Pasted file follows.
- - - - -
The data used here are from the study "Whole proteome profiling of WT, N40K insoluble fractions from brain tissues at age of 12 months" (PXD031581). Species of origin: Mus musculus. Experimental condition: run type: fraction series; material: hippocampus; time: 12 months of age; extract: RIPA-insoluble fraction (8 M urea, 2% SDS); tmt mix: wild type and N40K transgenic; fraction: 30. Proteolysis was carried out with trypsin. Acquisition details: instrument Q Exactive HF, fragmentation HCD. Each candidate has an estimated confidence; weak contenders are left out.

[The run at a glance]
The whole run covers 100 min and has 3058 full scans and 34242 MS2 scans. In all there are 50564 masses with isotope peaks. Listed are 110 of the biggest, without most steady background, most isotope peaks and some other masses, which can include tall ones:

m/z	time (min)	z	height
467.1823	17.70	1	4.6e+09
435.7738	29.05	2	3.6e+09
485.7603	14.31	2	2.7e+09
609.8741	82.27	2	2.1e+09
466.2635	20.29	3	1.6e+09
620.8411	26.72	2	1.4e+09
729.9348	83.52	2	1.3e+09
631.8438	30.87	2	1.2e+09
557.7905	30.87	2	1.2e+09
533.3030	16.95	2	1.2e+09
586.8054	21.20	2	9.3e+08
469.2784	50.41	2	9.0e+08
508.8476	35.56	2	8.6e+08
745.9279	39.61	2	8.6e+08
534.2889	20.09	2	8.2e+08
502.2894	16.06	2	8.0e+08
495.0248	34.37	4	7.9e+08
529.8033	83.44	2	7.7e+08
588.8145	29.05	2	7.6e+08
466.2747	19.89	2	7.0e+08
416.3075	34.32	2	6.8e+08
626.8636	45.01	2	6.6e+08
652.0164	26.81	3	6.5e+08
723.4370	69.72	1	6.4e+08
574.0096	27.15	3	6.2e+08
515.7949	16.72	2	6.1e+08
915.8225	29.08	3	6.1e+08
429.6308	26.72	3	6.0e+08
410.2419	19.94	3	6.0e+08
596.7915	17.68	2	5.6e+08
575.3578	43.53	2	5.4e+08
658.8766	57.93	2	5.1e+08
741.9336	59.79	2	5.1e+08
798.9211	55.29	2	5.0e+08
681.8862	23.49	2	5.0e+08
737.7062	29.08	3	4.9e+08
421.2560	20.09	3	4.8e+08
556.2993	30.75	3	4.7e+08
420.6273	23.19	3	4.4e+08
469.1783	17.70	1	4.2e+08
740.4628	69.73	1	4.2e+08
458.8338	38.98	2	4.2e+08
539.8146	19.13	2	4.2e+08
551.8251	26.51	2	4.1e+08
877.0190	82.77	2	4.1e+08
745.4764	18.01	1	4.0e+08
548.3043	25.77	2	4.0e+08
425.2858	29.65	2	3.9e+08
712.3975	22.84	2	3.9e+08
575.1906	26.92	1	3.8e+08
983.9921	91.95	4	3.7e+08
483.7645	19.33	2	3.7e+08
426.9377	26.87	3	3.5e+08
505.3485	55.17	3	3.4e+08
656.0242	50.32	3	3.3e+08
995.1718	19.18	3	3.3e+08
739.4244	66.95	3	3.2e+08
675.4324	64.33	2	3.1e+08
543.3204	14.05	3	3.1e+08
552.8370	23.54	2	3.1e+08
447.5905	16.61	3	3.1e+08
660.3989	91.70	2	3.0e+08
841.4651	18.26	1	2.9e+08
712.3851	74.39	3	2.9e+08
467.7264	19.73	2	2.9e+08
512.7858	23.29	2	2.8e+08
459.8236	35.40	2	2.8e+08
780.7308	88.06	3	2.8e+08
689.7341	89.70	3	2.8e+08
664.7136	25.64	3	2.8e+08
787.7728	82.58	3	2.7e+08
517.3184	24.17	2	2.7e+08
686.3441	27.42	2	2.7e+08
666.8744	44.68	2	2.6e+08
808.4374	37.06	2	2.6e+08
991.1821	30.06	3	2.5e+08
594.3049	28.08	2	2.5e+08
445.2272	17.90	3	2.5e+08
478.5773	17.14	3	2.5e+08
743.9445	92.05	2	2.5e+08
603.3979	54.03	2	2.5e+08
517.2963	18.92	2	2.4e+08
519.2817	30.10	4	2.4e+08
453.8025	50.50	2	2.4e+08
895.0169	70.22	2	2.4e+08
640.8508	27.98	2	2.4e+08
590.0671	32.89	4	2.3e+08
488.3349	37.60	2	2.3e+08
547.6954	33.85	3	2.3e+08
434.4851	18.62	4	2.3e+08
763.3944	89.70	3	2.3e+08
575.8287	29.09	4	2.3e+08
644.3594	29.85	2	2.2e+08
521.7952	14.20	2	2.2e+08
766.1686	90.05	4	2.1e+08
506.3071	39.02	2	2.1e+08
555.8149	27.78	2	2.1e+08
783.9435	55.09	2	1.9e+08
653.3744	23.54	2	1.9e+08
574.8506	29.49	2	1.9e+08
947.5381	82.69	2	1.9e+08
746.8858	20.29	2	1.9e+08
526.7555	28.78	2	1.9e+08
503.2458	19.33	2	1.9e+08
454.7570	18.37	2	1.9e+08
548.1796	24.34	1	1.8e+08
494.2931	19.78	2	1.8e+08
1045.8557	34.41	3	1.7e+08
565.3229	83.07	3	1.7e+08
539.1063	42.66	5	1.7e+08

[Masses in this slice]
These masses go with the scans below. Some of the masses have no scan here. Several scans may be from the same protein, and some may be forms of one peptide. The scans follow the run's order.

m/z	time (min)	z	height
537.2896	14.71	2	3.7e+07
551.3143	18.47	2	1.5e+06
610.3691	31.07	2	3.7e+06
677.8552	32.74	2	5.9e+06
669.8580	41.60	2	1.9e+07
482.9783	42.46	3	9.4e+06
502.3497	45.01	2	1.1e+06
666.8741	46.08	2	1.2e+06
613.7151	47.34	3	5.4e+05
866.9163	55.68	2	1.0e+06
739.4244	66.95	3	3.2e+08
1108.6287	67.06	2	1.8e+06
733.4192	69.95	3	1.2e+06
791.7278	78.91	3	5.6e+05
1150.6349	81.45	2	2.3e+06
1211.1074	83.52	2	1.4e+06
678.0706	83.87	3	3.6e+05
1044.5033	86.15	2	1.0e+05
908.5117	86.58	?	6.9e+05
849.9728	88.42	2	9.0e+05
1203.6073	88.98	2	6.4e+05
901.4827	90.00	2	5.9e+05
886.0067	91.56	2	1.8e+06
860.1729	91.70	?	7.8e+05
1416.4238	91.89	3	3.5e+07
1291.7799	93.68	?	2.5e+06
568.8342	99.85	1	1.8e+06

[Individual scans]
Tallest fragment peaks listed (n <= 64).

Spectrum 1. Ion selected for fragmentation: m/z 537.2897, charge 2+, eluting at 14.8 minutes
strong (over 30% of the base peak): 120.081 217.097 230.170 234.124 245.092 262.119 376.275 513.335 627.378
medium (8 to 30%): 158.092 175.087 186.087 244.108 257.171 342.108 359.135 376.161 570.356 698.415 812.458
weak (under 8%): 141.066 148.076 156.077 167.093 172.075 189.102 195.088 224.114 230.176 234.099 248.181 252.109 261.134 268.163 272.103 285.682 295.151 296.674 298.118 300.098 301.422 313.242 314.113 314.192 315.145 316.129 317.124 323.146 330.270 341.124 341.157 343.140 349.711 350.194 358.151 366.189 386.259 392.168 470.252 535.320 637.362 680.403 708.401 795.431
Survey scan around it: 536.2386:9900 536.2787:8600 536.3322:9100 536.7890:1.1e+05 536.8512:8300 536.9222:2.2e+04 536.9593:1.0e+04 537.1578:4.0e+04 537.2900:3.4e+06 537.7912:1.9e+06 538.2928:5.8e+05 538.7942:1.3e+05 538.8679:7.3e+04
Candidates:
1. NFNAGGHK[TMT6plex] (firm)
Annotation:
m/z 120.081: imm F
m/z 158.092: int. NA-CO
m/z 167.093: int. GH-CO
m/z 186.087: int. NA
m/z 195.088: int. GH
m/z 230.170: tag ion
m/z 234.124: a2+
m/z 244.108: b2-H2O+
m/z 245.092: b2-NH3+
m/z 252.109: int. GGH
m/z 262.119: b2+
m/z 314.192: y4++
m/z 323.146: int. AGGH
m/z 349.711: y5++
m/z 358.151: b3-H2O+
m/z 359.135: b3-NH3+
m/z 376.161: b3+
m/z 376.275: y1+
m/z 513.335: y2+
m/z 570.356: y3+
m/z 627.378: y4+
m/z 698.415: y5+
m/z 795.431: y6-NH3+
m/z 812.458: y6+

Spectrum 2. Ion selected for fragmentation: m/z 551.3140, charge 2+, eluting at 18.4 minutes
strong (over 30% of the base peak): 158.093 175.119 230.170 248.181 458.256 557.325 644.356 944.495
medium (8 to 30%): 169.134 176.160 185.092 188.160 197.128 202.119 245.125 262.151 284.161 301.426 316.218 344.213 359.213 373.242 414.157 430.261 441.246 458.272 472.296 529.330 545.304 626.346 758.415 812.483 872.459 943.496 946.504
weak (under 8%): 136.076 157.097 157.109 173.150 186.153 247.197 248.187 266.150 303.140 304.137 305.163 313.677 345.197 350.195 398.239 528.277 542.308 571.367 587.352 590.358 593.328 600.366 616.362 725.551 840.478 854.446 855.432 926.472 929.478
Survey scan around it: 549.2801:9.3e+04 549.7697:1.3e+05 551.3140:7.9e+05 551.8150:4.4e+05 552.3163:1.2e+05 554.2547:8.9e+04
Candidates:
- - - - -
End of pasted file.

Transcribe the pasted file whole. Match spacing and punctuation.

The data used here are from the study "Whole proteome profiling of WT, N40K insoluble fractions from brain tissues at age of 12 months" (PXD031581). Species of origin: Mus musculus. Experimental condition: run type: fraction series; material: hippocampus; time: 12 months of age; extract: RIPA-insoluble fraction (8 M urea, 2% SDS); tmt mix: wild type and N40K transgenic; fraction: 30. Proteolysis was carried out with trypsin. Acquisition details: instrument Q Exactive HF, fragmentation HCD. Each candidate has an estimated confidence; weak contenders are left out.

[The run at a glance]
The whole run covers 100 min and has 3058 full scans and 34242 MS2 scans. In all there are 50564 masses with isotope peaks. Listed are 110 of the biggest, without most steady background, most isotope peaks and some other masses, which can include tall ones:

m/z	time (min)	z	height
467.1823	17.70	1	4.6e+09
435.7738	29.05	2	3.6e+09
485.7603	14.31	2	2.7e+09
609.8741	82.27	2	2.1e+09
466.2635	20.29	3	1.6e+09
620.8411	26.72	2	1.4e+09
729.9348	83.52	2	1.3e+09
631.8438	30.87	2	1.2e+09
557.7905	30.87	2	1.2e+09
533.3030	16.95	2	1.2e+09
586.8054	21.20	2	9.3e+08
469.2784	50.41	2	9.0e+08
508.8476	35.56	2	8.6e+08
745.9279	39.61	2	8.6e+08
534.2889	20.09	2	8.2e+08
502.2894	16.06	2	8.0e+08
495.0248	34.37	4	7.9e+08
529.8033	83.44	2	7.7e+08
588.8145	29.05	2	7.6e+08
466.2747	19.89	2	7.0e+08
416.3075	34.32	2	6.8e+08
626.8636	45.01	2	6.6e+08
652.0164	26.81	3	6.5e+08
723.4370	69.72	1	6.4e+08
574.0096	27.15	3	6.2e+08
515.7949	16.72	2	6.1e+08
915.8225	29.08	3	6.1e+08
429.6308	26.72	3	6.0e+08
410.2419	19.94	3	6.0e+08
596.7915	17.68	2	5.6e+08
575.3578	43.53	2	5.4e+08
658.8766	57.93	2	5.1e+08
741.9336	59.79	2	5.1e+08
798.9211	55.29	2	5.0e+08
681.8862	23.49	2	5.0e+08
737.7062	29.08	3	4.9e+08
421.2560	20.09	3	4.8e+08
556.2993	30.75	3	4.7e+08
420.6273	23.19	3	4.4e+08
469.1783	17.70	1	4.2e+08
740.4628	69.73	1	4.2e+08
458.8338	38.98	2	4.2e+08
539.8146	19.13	2	4.2e+08
551.8251	26.51	2	4.1e+08
877.0190	82.77	2	4.1e+08
745.4764	18.01	1	4.0e+08
548.3043	25.77	2	4.0e+08
425.2858	29.65	2	3.9e+08
712.3975	22.84	2	3.9e+08
575.1906	26.92	1	3.8e+08
983.9921	91.95	4	3.7e+08
483.7645	19.33	2	3.7e+08
426.9377	26.87	3	3.5e+08
505.3485	55.17	3	3.4e+08
656.0242	50.32	3	3.3e+08
995.1718	19.18	3	3.3e+08
739.4244	66.95	3	3.2e+08
675.4324	64.33	2	3.1e+08
543.3204	14.05	3	3.1e+08
552.8370	23.54	2	3.1e+08
447.5905	16.61	3	3.1e+08
660.3989	91.70	2	3.0e+08
841.4651	18.26	1	2.9e+08
712.3851	74.39	3	2.9e+08
467.7264	19.73	2	2.9e+08
512.7858	23.29	2	2.8e+08
459.8236	35.40	2	2.8e+08
780.7308	88.06	3	2.8e+08
689.7341	89.70	3	2.8e+08
664.7136	25.64	3	2.8e+08
787.7728	82.58	3	2.7e+08
517.3184	24.17	2	2.7e+08
686.3441	27.42	2	2.7e+08
666.8744	44.68	2	2.6e+08
808.4374	37.06	2	2.6e+08
991.1821	30.06	3	2.5e+08
594.3049	28.08	2	2.5e+08
445.2272	17.90	3	2.5e+08
478.5773	17.14	3	2.5e+08
743.9445	92.05	2	2.5e+08
603.3979	54.03	2	2.5e+08
517.2963	18.92	2	2.4e+08
519.2817	30.10	4	2.4e+08
453.8025	50.50	2	2.4e+08
895.0169	70.22	2	2.4e+08
640.8508	27.98	2	2.4e+08
590.0671	32.89	4	2.3e+08
488.3349	37.60	2	2.3e+08
547.6954	33.85	3	2.3e+08
434.4851	18.62	4	2.3e+08
763.3944	89.70	3	2.3e+08
575.8287	29.09	4	2.3e+08
644.3594	29.85	2	2.2e+08
521.7952	14.20	2	2.2e+08
766.1686	90.05	4	2.1e+08
506.3071	39.02	2	2.1e+08
555.8149	27.78	2	2.1e+08
783.9435	55.09	2	1.9e+08
653.3744	23.54	2	1.9e+08
574.8506	29.49	2	1.9e+08
947.5381	82.69	2	1.9e+08
746.8858	20.29	2	1.9e+08
526.7555	28.78	2	1.9e+08
503.2458	19.33	2	1.9e+08
454.7570	18.37	2	1.9e+08
548.1796	24.34	1	1.8e+08
494.2931	19.78	2	1.8e+08
1045.8557	34.41	3	1.7e+08
565.3229	83.07	3	1.7e+08
539.1063	42.66	5	1.7e+08

[Masses in this slice]
These masses go with the scans below. Some of the masses have no scan here. Several scans may be from the same protein, and some may be forms of one peptide. The scans follow the run's order.

m/z	time (min)	z	height
537.2896	14.71	2	3.7e+07
551.3143	18.47	2	1.5e+06
610.3691	31.07	2	3.7e+06
677.8552	32.74	2	5.9e+06
669.8580	41.60	2	1.9e+07
482.9783	42.46	3	9.4e+06
502.3497	45.01	2	1.1e+06
666.8741	46.08	2	1.2e+06
613.7151	47.34	3	5.4e+05
866.9163	55.68	2	1.0e+06
739.4244	66.95	3	3.2e+08
1108.6287	67.06	2	1.8e+06
733.4192	69.95	3	1.2e+06
791.7278	78.91	3	5.6e+05
1150.6349	81.45	2	2.3e+06
1211.1074	83.52	2	1.4e+06
678.0706	83.87	3	3.6e+05
1044.5033	86.15	2	1.0e+05
908.5117	86.58	?	6.9e+05
849.9728	88.42	2	9.0e+05
1203.6073	88.98	2	6.4e+05
901.4827	90.00	2	5.9e+05
886.0067	91.56	2	1.8e+06
860.1729	91.70	?	7.8e+05
1416.4238	91.89	3	3.5e+07
1291.7799	93.68	?	2.5e+06
568.8342	99.85	1	1.8e+06

[Individual scans]
Tallest fragment peaks listed (n <= 64).

Spectrum 1. Ion selected for fragmentation: m/z 537.2897, charge 2+, eluting at 14.8 minutes
strong (over 30% of the base peak): 120.081 217.097 230.170 234.124 245.092 262.119 376.275 513.335 627.378
medium (8 to 30%): 158.092 175.087 186.087 244.108 257.171 342.108 359.135 376.161 570.356 698.415 812.458
weak (under 8%): 141.066 148.076 156.077 167.093 172.075 189.102 195.088 224.114 230.176 234.099 248.181 252.109 261.134 268.163 272.103 285.682 295.151 296.674 298.118 300.098 301.422 313.242 314.113 314.192 315.145 316.129 317.124 323.146 330.270 341.124 341.157 343.140 349.711 350.194 358.151 366.189 386.259 392.168 470.252 535.320 637.362 680.403 708.401 795.431
Survey scan around it: 536.2386:9900 536.2787:8600 536.3322:9100 536.7890:1.1e+05 536.8512:8300 536.9222:2.2e+04 536.9593:1.0e+04 537.1578:4.0e+04 537.2900:3.4e+06 537.7912:1.9e+06 538.2928:5.8e+05 538.7942:1.3e+05 538.8679:7.3e+04
Candidates:
1. NFNAGGHK[TMT6plex] (firm)
Annotation:
m/z 120.081: imm F
m/z 158.092: int. NA-CO
m/z 167.093: int. GH-CO
m/z 186.087: int. NA
m/z 195.088: int. GH
m/z 230.170: tag ion
m/z 234.124: a2+
m/z 244.108: b2-H2O+
m/z 245.092: b2-NH3+
m/z 252.109: int. GGH
m/z 262.119: b2+
m/z 314.192: y4++
m/z 323.146: int. AGGH
m/z 349.711: y5++
m/z 358.151: b3-H2O+
m/z 359.135: b3-NH3+
m/z 376.161: b3+
m/z 376.275: y1+
m/z 513.335: y2+
m/z 570.356: y3+
m/z 627.378: y4+
m/z 698.415: y5+
m/z 795.431: y6-NH3+
m/z 812.458: y6+

Spectrum 2. Ion selected for fragmentation: m/z 551.3140, charge 2+, eluting at 18.4 minutes
strong (over 30% of the base peak): 158.093 175.119 230.170 248.181 458.256 557.325 644.356 944.495
medium (8 to 30%): 169.134 176.160 185.092 188.160 197.128 202.119 245.125 262.151 284.161 301.426 316.218 344.213 359.213 373.242 414.157 430.261 441.246 458.272 472.296 529.330 545.304 626.346 758.415 812.483 872.459 943.496 946.504
weak (under 8%): 136.076 157.097 157.109 173.150 186.153 247.197 248.187 266.150 303.140 304.137 305.163 313.677 345.197 350.195 398.239 528.277 542.308 571.367 587.352 590.358 593.328 600.366 616.362 725.551 840.478 854.446 855.432 926.472 929.478
Survey scan around it: 549.2801:9.3e+04 549.7697:1.3e+05 551.3140:7.9e+05 551.8150:4.4e+05 552.3163:1.2e+05 554.2547:8.9e+04
Candidates: